There’s a group in Norway, Maine, that’s trying to get ahead of climate change. The Center for an Ecologically-Based Economy works on issues of transport, renewable energy, housing and food.
Scott Vlaun is the executive director of the group. As part of our series, Climate Driven, he spoke to Morning Edition host Irwin Gratz about what he sees as essential for Maine’s future in a warming world.
This story is part of our “Climate Driven: A Deep Dive into Maine’s Response, One County at a Time” series.
Here’s a slightly edited transcript of their conversation:
Vlaun: We’re starting to realize that not only is climate related to all of these other food and energy shelter issues, but it’s also deeply tied to social justice issues, to racial justice issues. These frontline communities are those who suffer the most from the climate, and those who have done the least to cause it and those who can do the least, because they are unable to do it. They don’t have the luxury of being activists.
Gratz: You’ve spent eight years doing a lot of practical things as a way of maybe showing a different way forward.
We work in transport; it is probably our area that has the most impact. We have a bike share program here. So we have free bikes for people, we are real unconditional promoters of cycling as an alternative to cars. We have started a worker co-op called Spoke Folks which transports waste and recycling to the community using bicycles and trailers. We have this very large electric vehicle charging network that we have put in place. Now we have 17 EV chargers all over the region which are free public EV chargers. Many of them run on solar energy. And because of this, this area has become a real hotbed for electric vehicles.
The energy work has been a lot of coalition work, political work, but we are working very hard now in a community solar cooperative. The area of the refuge we worked with. I help people design mini houses, and we helped a youngster build a greenhouse at Roberts Farm Preserve, but right now we have a group of mostly young people who are working on a co-op housing project, housing affordable co-ops they could build Of course they all overlap with food, for example, the large community solar movement in Maine right now, like what will be the effect of that on agriculture? Are we going to, you know, cover some of our good farmland with, you know, foreign companies coming in, and they’re not really concerned about our food security here as much as they find a good place to put a solar farm? .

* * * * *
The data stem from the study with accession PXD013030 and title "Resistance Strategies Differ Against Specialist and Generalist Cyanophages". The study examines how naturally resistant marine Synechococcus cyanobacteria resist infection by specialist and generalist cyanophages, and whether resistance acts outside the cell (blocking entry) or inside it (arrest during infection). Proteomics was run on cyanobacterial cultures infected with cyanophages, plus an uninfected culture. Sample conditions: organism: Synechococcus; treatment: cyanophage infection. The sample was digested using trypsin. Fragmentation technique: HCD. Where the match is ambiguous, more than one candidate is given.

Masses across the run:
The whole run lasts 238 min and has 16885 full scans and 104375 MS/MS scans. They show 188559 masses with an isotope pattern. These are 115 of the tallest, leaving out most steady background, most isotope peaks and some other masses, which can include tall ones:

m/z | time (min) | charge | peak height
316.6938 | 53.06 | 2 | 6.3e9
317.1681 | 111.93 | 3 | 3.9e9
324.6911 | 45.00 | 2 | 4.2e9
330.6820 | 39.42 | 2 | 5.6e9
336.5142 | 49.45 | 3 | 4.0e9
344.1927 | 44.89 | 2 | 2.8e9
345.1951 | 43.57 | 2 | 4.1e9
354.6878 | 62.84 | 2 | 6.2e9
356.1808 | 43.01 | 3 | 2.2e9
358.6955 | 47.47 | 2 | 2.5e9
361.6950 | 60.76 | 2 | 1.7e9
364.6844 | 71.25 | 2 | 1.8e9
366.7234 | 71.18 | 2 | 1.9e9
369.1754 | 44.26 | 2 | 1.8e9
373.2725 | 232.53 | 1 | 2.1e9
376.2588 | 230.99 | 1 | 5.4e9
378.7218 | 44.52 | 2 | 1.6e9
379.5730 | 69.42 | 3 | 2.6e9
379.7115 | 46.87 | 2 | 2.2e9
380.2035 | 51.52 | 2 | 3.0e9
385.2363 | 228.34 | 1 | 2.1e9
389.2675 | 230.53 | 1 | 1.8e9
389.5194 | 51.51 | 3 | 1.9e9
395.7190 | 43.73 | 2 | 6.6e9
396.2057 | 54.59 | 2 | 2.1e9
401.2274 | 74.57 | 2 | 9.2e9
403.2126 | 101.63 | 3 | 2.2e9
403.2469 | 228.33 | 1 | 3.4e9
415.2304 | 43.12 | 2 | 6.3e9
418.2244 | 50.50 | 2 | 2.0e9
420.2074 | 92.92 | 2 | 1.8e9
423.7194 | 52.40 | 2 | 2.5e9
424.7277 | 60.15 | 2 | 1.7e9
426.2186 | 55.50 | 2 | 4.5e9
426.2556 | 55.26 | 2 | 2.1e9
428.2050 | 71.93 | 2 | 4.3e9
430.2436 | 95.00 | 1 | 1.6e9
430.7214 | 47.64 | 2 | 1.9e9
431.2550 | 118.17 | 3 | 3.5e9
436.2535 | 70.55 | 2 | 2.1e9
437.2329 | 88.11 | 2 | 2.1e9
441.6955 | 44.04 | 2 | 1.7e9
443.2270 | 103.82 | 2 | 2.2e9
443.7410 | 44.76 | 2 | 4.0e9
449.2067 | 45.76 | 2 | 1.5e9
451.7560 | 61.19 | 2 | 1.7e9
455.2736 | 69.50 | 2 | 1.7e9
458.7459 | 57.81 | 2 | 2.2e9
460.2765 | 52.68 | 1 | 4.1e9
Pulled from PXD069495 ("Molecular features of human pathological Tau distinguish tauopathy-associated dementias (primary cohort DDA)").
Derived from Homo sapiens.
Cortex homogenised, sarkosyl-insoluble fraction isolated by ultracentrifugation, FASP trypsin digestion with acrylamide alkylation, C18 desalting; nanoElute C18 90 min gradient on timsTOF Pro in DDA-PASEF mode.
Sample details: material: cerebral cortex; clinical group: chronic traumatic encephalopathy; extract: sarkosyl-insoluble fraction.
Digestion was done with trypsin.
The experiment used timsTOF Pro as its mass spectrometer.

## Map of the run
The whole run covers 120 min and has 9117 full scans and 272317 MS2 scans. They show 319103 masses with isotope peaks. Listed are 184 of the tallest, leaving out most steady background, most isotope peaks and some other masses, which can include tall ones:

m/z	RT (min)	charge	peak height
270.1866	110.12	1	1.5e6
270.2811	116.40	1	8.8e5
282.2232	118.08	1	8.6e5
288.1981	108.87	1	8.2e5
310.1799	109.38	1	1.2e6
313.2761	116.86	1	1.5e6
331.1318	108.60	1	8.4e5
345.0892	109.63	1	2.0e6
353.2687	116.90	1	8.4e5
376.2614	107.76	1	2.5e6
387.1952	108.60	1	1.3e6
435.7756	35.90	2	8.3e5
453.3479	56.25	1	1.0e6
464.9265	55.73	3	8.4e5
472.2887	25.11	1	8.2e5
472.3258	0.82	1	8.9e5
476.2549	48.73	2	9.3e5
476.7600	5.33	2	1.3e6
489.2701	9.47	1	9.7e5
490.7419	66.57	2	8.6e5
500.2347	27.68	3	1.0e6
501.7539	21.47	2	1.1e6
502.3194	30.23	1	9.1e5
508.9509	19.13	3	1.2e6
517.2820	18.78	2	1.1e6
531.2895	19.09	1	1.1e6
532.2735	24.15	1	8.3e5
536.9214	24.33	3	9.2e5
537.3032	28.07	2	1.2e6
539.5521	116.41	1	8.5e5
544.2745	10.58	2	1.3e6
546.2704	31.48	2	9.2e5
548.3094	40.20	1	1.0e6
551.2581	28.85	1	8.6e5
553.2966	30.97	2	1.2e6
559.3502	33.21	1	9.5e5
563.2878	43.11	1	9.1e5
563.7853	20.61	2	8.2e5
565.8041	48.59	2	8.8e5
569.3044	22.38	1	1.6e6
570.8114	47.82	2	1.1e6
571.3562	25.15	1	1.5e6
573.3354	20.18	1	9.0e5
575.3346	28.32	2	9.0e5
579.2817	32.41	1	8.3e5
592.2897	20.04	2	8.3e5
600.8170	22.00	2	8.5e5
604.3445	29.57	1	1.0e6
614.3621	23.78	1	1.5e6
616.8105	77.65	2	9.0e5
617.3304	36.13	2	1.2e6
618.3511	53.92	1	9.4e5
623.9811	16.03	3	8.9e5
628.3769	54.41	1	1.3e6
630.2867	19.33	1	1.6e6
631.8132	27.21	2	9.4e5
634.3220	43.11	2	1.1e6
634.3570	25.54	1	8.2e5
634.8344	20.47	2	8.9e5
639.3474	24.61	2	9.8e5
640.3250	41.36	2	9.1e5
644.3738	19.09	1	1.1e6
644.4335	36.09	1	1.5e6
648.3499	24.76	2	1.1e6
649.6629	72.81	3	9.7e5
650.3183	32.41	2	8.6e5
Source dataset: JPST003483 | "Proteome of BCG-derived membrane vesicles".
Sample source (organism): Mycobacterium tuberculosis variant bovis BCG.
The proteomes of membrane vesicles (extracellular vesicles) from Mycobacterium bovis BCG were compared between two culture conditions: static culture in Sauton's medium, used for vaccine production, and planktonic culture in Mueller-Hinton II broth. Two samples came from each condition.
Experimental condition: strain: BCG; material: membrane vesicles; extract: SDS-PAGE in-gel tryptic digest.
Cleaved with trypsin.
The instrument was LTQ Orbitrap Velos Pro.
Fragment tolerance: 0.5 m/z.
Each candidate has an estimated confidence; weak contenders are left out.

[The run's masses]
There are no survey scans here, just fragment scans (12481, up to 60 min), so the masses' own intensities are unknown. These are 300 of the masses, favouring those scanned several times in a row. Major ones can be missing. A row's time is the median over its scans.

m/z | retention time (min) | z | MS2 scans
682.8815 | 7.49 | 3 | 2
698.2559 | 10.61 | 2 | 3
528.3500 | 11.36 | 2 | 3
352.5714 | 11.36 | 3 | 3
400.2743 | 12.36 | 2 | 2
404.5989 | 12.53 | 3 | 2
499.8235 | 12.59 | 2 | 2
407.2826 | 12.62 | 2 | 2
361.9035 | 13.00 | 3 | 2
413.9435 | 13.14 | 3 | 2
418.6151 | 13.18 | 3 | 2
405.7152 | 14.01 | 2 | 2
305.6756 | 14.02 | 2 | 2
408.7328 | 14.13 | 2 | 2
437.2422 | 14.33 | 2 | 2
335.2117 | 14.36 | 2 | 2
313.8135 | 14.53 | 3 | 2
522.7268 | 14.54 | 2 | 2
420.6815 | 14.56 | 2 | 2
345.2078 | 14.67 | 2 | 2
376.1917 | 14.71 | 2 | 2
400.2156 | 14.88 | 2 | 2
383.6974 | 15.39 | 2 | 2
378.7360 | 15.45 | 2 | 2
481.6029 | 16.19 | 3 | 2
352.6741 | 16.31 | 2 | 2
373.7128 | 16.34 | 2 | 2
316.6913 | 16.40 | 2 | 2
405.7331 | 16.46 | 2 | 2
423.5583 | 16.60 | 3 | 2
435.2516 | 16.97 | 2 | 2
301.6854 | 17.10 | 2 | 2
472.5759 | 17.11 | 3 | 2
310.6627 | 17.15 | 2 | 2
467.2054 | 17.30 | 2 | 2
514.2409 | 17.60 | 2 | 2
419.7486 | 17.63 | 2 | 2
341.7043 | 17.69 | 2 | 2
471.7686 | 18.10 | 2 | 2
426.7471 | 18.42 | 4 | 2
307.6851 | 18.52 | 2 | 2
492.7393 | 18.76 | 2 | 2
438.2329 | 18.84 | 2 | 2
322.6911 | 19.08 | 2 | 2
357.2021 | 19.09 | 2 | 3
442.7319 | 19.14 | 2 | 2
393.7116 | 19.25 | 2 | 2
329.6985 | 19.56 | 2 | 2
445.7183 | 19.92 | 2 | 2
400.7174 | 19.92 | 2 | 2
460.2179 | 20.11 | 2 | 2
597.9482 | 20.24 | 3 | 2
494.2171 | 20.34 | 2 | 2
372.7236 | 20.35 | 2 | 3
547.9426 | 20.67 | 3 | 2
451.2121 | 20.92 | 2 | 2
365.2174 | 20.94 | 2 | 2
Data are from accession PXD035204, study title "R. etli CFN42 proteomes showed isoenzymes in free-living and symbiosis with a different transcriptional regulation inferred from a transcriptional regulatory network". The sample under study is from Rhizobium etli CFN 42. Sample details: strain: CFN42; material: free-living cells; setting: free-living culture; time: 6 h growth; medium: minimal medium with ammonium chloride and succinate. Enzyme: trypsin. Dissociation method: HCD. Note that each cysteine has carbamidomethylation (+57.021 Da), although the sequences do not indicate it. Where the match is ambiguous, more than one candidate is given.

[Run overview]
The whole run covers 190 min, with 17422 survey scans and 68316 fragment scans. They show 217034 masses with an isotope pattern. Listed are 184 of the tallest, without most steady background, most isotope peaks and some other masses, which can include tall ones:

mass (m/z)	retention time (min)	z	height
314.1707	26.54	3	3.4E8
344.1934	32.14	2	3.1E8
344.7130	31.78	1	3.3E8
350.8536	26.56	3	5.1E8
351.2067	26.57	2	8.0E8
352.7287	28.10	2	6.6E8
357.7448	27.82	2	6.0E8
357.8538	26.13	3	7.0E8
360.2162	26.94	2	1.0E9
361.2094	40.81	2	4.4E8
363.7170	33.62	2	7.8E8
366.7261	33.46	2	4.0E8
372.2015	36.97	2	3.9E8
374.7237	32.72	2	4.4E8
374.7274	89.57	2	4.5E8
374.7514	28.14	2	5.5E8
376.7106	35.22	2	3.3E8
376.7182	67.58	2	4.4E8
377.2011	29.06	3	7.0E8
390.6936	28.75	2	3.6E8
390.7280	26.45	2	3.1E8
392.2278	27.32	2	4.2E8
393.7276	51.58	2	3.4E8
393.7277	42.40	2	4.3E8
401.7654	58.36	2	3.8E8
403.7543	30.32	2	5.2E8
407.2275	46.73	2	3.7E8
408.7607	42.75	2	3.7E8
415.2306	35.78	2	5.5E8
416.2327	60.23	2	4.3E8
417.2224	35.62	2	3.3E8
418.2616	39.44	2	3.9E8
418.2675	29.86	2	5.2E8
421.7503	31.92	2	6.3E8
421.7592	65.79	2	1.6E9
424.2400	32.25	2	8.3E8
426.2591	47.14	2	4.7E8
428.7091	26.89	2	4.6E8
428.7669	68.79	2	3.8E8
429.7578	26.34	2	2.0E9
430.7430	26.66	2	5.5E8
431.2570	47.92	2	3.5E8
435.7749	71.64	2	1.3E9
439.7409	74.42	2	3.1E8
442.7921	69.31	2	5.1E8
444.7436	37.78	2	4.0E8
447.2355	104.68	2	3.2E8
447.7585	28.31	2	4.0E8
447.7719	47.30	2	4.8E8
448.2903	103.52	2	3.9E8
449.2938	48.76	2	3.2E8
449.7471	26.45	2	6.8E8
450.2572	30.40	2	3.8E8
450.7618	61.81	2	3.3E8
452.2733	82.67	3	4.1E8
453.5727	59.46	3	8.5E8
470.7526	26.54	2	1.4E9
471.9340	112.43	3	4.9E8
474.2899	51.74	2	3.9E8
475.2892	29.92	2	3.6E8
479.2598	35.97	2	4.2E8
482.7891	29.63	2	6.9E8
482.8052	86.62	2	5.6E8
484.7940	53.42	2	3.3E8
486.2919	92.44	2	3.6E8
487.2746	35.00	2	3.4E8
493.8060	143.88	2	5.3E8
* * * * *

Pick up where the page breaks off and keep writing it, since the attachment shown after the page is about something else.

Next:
So let’s talk about food. This is often, I don’t think, something that people often think of as being a major contributor to climate change: a car with an exhaust pipe is one thing but a farm field?
It’s true. The agricultural system, the food system, depending on how the bookkeeping is done, is responsible for 20-40%. greenhouse gas emissions. And this is due in large part to land use practices. But it is also due to the heavy dependence of the agricultural system on fossil fuels. If you look at all the machinery, the traction that is being used, the combines, all that stuff, if you look at all the fertilizers, pesticides, herbicides, all of that stuff, all of it made from fossil fuels. So the fossil fuel footprint of the farming system is huge, the industrial farming system. We are starting to focus on small farmers, and that is changing dramatically.
Let’s bring it down to the local level: you talked about some of the initiatives that are already happening in the area where you are. When you look at the future of Oxford County, what does it look like?
I’m standing here facing Main Street Norway, and it’s a sea of cars and trucks going back and forth all day, from towns that are 8, 10, 20 miles from here. This is a big problem: we need public transport. Maine needs to step up. Vermont spends $ 12 per person per year on transit, we spend about $ 1. We really have to do it.
[Note: the administration of Gov. Janet Mills has recently changed how Maine defines public transportation to include ferries and a rideshare program, and it now considers the per capita funding of public transit to be $11.55.]
And a lot of these things, again, become equity issues. You know, we know we need things to be affordable. So a lot of people here can’t afford to get around, or if they can, they drive old, dirty cars. We’re just starting to look at the food system here. It has been a priority for us from the start. We have a local food council here: the story of the local food movement in Maine, Irwin, is really a story of networks of networks of networks. So we tried to work together, we created a food charter, we had a community engagement process here to create a food charter to guide the work that we do in the community and there are things in this charter. food.
The main thing is to provide access to healthy food for all, to empower local producers and to revitalize food culture and traditions. And the list goes on, and it talks about how we treat our land, etc. earn a reasonable living by farming: land is very expensive, the price of land is rising sharply at the moment by the influx of COVID refugees, etc.
So let me close by just asking you, because you’ve been so deeply involved in this for so long, I mean, does it leave you optimistic, pessimistic about where we’re headed?
Oh, I thought you would probably ask that. It makes me want to keep working, to get the job done. And I find it very inspiring, and hopeful, that a new generation is coming with a new understanding of how, to really understand how systems work, and an understanding that this is their future. And they demand a different approach to how we eat, how we move, how we house, dress, etc.